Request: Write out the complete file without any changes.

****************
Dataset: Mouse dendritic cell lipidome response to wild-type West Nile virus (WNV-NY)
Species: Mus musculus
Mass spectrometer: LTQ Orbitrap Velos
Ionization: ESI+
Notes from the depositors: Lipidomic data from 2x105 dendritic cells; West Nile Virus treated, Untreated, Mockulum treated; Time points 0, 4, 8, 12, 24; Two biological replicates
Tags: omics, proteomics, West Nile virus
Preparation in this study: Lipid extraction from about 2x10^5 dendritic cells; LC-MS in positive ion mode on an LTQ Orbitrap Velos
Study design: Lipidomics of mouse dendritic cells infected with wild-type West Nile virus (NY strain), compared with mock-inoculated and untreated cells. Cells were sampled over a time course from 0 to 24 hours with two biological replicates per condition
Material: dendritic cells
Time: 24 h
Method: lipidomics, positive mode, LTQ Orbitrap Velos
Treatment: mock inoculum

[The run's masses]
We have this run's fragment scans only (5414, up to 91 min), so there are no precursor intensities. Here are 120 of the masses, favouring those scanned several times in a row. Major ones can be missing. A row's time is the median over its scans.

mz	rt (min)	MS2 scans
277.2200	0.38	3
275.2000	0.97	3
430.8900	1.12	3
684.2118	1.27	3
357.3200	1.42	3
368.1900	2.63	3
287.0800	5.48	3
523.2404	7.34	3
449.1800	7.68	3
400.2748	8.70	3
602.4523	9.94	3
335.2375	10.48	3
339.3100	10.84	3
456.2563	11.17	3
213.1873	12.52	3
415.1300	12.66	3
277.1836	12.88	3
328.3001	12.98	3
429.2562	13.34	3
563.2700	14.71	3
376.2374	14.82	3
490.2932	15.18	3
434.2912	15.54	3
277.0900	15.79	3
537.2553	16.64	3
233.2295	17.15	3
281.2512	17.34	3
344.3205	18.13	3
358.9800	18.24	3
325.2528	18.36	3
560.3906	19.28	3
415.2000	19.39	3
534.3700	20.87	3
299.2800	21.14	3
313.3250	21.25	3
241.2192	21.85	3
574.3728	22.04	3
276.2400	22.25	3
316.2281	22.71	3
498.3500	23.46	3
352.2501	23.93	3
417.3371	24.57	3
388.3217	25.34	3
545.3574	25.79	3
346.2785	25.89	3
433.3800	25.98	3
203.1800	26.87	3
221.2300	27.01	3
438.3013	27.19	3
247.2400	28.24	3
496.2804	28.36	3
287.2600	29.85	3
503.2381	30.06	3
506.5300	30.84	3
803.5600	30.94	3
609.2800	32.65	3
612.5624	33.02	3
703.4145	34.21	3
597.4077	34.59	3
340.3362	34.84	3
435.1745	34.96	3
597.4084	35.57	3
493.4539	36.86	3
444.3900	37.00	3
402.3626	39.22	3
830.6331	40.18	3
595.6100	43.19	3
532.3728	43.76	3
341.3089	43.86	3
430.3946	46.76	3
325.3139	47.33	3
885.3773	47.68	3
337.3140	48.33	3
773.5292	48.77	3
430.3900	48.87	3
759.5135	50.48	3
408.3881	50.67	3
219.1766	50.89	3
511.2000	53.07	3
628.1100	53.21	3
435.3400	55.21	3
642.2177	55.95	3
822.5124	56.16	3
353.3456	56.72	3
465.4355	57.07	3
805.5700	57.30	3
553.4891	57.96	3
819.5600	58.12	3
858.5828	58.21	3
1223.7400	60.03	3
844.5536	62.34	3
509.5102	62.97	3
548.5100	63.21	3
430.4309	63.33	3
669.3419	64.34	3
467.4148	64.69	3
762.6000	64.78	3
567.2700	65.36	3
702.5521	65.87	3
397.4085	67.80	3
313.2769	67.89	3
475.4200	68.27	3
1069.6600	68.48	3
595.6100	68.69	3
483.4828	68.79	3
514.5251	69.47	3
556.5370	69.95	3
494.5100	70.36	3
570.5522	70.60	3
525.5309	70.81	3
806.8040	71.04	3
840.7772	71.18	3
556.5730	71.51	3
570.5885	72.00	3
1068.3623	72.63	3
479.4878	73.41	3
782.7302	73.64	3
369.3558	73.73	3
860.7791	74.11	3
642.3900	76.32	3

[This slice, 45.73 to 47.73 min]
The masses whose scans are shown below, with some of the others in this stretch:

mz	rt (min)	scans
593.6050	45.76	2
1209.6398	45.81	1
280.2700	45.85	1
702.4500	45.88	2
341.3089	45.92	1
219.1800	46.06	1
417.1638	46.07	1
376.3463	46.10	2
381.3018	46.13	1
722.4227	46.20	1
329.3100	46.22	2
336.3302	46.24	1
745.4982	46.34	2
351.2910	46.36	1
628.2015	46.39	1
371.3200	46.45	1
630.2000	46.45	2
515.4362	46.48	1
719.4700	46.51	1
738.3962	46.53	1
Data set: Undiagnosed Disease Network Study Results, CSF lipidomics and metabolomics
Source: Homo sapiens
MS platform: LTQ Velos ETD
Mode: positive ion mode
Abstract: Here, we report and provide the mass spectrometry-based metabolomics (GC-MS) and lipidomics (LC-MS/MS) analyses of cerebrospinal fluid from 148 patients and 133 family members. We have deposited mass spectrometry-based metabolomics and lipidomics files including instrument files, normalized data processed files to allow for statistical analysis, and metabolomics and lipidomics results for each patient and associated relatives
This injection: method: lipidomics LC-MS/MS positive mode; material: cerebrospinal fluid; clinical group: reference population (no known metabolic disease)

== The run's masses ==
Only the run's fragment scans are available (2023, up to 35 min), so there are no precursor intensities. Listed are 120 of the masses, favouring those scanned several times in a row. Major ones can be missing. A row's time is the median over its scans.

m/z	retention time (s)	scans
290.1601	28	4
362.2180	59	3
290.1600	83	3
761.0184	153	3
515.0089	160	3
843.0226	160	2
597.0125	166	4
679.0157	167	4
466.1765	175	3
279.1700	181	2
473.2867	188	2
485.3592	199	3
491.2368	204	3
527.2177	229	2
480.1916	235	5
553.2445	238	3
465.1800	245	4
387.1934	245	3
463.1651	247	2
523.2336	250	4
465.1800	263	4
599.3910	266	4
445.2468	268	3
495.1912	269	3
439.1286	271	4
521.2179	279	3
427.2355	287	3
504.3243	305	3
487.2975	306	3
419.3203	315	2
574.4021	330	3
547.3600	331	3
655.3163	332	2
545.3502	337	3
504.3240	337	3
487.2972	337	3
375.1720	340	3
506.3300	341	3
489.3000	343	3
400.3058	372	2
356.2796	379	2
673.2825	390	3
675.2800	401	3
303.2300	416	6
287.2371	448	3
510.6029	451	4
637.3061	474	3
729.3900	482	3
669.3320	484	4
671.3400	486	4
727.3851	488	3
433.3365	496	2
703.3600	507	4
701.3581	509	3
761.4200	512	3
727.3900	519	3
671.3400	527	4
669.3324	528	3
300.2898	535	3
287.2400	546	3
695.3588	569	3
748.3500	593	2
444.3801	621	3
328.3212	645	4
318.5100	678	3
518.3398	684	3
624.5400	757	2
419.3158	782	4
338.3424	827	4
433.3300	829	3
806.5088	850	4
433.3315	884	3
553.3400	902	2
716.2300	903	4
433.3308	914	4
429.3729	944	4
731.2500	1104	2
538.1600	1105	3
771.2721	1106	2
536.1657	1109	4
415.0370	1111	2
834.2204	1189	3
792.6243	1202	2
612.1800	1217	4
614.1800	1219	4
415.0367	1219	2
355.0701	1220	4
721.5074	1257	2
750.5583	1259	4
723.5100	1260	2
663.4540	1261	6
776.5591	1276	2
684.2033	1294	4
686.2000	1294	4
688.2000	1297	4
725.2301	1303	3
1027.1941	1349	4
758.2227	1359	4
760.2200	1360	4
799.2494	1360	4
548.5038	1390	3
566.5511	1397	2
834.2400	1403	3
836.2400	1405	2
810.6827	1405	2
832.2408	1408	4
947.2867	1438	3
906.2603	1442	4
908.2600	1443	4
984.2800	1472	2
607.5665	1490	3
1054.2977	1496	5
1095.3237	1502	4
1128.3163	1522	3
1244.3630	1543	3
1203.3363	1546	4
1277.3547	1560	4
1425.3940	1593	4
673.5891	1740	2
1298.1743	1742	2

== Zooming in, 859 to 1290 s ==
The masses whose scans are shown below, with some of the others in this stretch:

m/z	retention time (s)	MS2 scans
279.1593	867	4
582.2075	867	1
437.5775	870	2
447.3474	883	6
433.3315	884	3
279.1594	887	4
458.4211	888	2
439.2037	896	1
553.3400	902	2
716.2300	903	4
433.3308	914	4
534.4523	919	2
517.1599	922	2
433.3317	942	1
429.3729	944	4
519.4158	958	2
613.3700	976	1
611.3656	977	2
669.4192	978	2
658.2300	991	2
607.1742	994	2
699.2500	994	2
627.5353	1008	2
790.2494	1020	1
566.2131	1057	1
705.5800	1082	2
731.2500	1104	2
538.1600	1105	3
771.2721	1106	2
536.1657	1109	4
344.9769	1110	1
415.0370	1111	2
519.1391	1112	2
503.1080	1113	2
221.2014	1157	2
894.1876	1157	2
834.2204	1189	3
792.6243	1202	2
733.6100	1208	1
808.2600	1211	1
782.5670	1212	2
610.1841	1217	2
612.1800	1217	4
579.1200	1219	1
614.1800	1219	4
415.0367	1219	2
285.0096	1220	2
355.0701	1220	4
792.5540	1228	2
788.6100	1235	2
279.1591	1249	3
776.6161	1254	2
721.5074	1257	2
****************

Dataset: Mouse dendritic cell lipidome response to wild-type West Nile virus (WNV-NY)
Species: Mus musculus
Mass spectrometer: LTQ Orbitrap Velos
Ionization: ESI+
Notes from the depositors: Lipidomic data from 2x105 dendritic cells; West Nile Virus treated, Untreated, Mockulum treated; Time points 0, 4, 8, 12, 24; Two biological replicates
Tags: omics, proteomics, West Nile virus
Preparation in this study: Lipid extraction from about 2x10^5 dendritic cells; LC-MS in positive ion mode on an LTQ Orbitrap Velos
Study design: Lipidomics of mouse dendritic cells infected with wild-type West Nile virus (NY strain), compared with mock-inoculated and untreated cells. Cells were sampled over a time course from 0 to 24 hours with two biological replicates per condition
Material: dendritic cells
Time: 24 h
Method: lipidomics, positive mode, LTQ Orbitrap Velos
Treatment: mock inoculum

[The run's masses]
We have this run's fragment scans only (5414, up to 91 min), so there are no precursor intensities. Here are 120 of the masses, favouring those scanned several times in a row. Major ones can be missing. A row's time is the median over its scans.

mz	rt (min)	MS2 scans
277.2200	0.38	3
275.2000	0.97	3
430.8900	1.12	3
684.2118	1.27	3
357.3200	1.42	3
368.1900	2.63	3
287.0800	5.48	3
523.2404	7.34	3
449.1800	7.68	3
400.2748	8.70	3
602.4523	9.94	3
335.2375	10.48	3
339.3100	10.84	3
456.2563	11.17	3
213.1873	12.52	3
415.1300	12.66	3
277.1836	12.88	3
328.3001	12.98	3
429.2562	13.34	3
563.2700	14.71	3
376.2374	14.82	3
490.2932	15.18	3
434.2912	15.54	3
277.0900	15.79	3
537.2553	16.64	3
233.2295	17.15	3
281.2512	17.34	3
344.3205	18.13	3
358.9800	18.24	3
325.2528	18.36	3
560.3906	19.28	3
415.2000	19.39	3
534.3700	20.87	3
299.2800	21.14	3
313.3250	21.25	3
241.2192	21.85	3
574.3728	22.04	3
276.2400	22.25	3
316.2281	22.71	3
498.3500	23.46	3
352.2501	23.93	3
417.3371	24.57	3
388.3217	25.34	3
545.3574	25.79	3
346.2785	25.89	3
433.3800	25.98	3
203.1800	26.87	3
221.2300	27.01	3
438.3013	27.19	3
247.2400	28.24	3
496.2804	28.36	3
287.2600	29.85	3
503.2381	30.06	3
506.5300	30.84	3
803.5600	30.94	3
609.2800	32.65	3
612.5624	33.02	3
703.4145	34.21	3
597.4077	34.59	3
340.3362	34.84	3
435.1745	34.96	3
597.4084	35.57	3
493.4539	36.86	3
444.3900	37.00	3
402.3626	39.22	3
830.6331	40.18	3
595.6100	43.19	3
532.3728	43.76	3
341.3089	43.86	3
430.3946	46.76	3
325.3139	47.33	3
885.3773	47.68	3
337.3140	48.33	3
773.5292	48.77	3
430.3900	48.87	3
759.5135	50.48	3
408.3881	50.67	3
219.1766	50.89	3
511.2000	53.07	3
628.1100	53.21	3
435.3400	55.21	3
642.2177	55.95	3
822.5124	56.16	3
353.3456	56.72	3
465.4355	57.07	3
805.5700	57.30	3
553.4891	57.96	3
819.5600	58.12	3
858.5828	58.21	3
1223.7400	60.03	3
844.5536	62.34	3
509.5102	62.97	3
548.5100	63.21	3
430.4309	63.33	3
669.3419	64.34	3
467.4148	64.69	3
762.6000	64.78	3
567.2700	65.36	3
702.5521	65.87	3
397.4085	67.80	3
313.2769	67.89	3
475.4200	68.27	3
1069.6600	68.48	3
595.6100	68.69	3
483.4828	68.79	3
514.5251	69.47	3
556.5370	69.95	3
494.5100	70.36	3
570.5522	70.60	3
525.5309	70.81	3
806.8040	71.04	3
840.7772	71.18	3
556.5730	71.51	3
570.5885	72.00	3
1068.3623	72.63	3
479.4878	73.41	3
782.7302	73.64	3
369.3558	73.73	3
860.7791	74.11	3
642.3900	76.32	3

[This slice, 45.73 to 47.73 min]
The masses whose scans are shown below, with some of the others in this stretch:

mz	rt (min)	scans
593.6050	45.76	2
1209.6398	45.81	1
280.2700	45.85	1
702.4500	45.88	2
341.3089	45.92	1
219.1800	46.06	1
417.1638	46.07	1
376.3463	46.10	2
381.3018	46.13	1
722.4227	46.20	1
329.3100	46.22	2
336.3302	46.24	1
745.4982	46.34	2
351.2910	46.36	1
628.2015	46.39	1
371.3200	46.45	1
630.2000	46.45	2
515.4362	46.48	1
719.4700	46.51	1
738.3962	46.53	1
Data set: Undiagnosed Disease Network Study Results, CSF lipidomics and metabolomics
Source: Homo sapiens
MS platform: LTQ Velos ETD
Mode: positive ion mode
Abstract: Here, we report and provide the mass spectrometry-based metabolomics (GC-MS) and lipidomics (LC-MS/MS) analyses of cerebrospinal fluid from 148 patients and 133 family members. We have deposited mass spectrometry-based metabolomics and lipidomics files including instrument files, normalized data processed files to allow for statistical analysis, and metabolomics and lipidomics results for each patient and associated relatives
This injection: method: lipidomics LC-MS/MS positive mode; material: cerebrospinal fluid; clinical group: reference population (no known metabolic disease)

== The run's masses ==
Only the run's fragment scans are available (2023, up to 35 min), so there are no precursor intensities. Listed are 120 of the masses, favouring those scanned several times in a row. Major ones can be missing. A row's time is the median over its scans.

m/z	retention time (s)	scans
290.1601	28	4
362.2180	59	3
290.1600	83	3
761.0184	153	3
515.0089	160	3
843.0226	160	2
597.0125	166	4
679.0157	167	4
466.1765	175	3
279.1700	181	2
473.2867	188	2
485.3592	199	3
491.2368	204	3
527.2177	229	2
480.1916	235	5
553.2445	238	3
465.1800	245	4
387.1934	245	3
463.1651	247	2
523.2336	250	4
465.1800	263	4
599.3910	266	4
445.2468	268	3
495.1912	269	3
439.1286	271	4
521.2179	279	3
427.2355	287	3
504.3243	305	3
487.2975	306	3
419.3203	315	2
574.4021	330	3
547.3600	331	3
655.3163	332	2
545.3502	337	3
504.3240	337	3
487.2972	337	3
375.1720	340	3
506.3300	341	3
489.3000	343	3
400.3058	372	2
356.2796	379	2
673.2825	390	3
675.2800	401	3
303.2300	416	6
287.2371	448	3
510.6029	451	4
637.3061	474	3
729.3900	482	3
669.3320	484	4
671.3400	486	4
727.3851	488	3
433.3365	496	2
703.3600	507	4
701.3581	509	3
761.4200	512	3
727.3900	519	3
671.3400	527	4
669.3324	528	3
300.2898	535	3
287.2400	546	3
695.3588	569	3
748.3500	593	2
444.3801	621	3
328.3212	645	4
318.5100	678	3
518.3398	684	3
624.5400	757	2
419.3158	782	4
338.3424	827	4
433.3300	829	3
806.5088	850	4
433.3315	884	3
553.3400	902	2
716.2300	903	4
433.3308	914	4
429.3729	944	4
731.2500	1104	2
538.1600	1105	3
771.2721	1106	2
536.1657	1109	4
415.0370	1111	2
834.2204	1189	3
792.6243	1202	2
612.1800	1217	4
614.1800	1219	4
415.0367	1219	2
355.0701	1220	4
721.5074	1257	2
750.5583	1259	4
723.5100	1260	2
663.4540	1261	6
776.5591	1276	2
684.2033	1294	4
686.2000	1294	4
688.2000	1297	4
725.2301	1303	3
1027.1941	1349	4
758.2227	1359	4
760.2200	1360	4
799.2494	1360	4
548.5038	1390	3
566.5511	1397	2
834.2400	1403	3
836.2400	1405	2
810.6827	1405	2
832.2408	1408	4
947.2867	1438	3
906.2603	1442	4
908.2600	1443	4
984.2800	1472	2
607.5665	1490	3
1054.2977	1496	5
1095.3237	1502	4
1128.3163	1522	3
1244.3630	1543	3
1203.3363	1546	4
1277.3547	1560	4
1425.3940	1593	4
673.5891	1740	2
1298.1743	1742	2

== Zooming in, 859 to 1290 s ==
The masses whose scans are shown below, with some of the others in this stretch:

m/z	retention time (s)	MS2 scans
279.1593	867	4
582.2075	867	1
437.5775	870	2
447.3474	883	6
433.3315	884	3
279.1594	887	4
458.4211	888	2
439.2037	896	1
553.3400	902	2
716.2300	903	4
433.3308	914	4
534.4523	919	2
517.1599	922	2
433.3317	942	1
429.3729	944	4
519.4158	958	2
613.3700	976	1
611.3656	977	2
669.4192	978	2
658.2300	991	2
607.1742	994	2
699.2500	994	2
627.5353	1008	2
790.2494	1020	1
566.2131	1057	1
705.5800	1082	2
731.2500	1104	2
538.1600	1105	3
771.2721	1106	2
536.1657	1109	4
344.9769	1110	1
415.0370	1111	2
519.1391	1112	2
503.1080	1113	2
221.2014	1157	2
894.1876	1157	2
834.2204	1189	3
792.6243	1202	2
733.6100	1208	1
808.2600	1211	1
782.5670	1212	2
610.1841	1217	2
612.1800	1217	4
579.1200	1219	1
614.1800	1219	4
415.0367	1219	2
285.0096	1220	2
355.0701	1220	4
792.5540	1228	2
788.6100	1235	2
279.1591	1249	3
776.6161	1254	2
721.5074	1257	2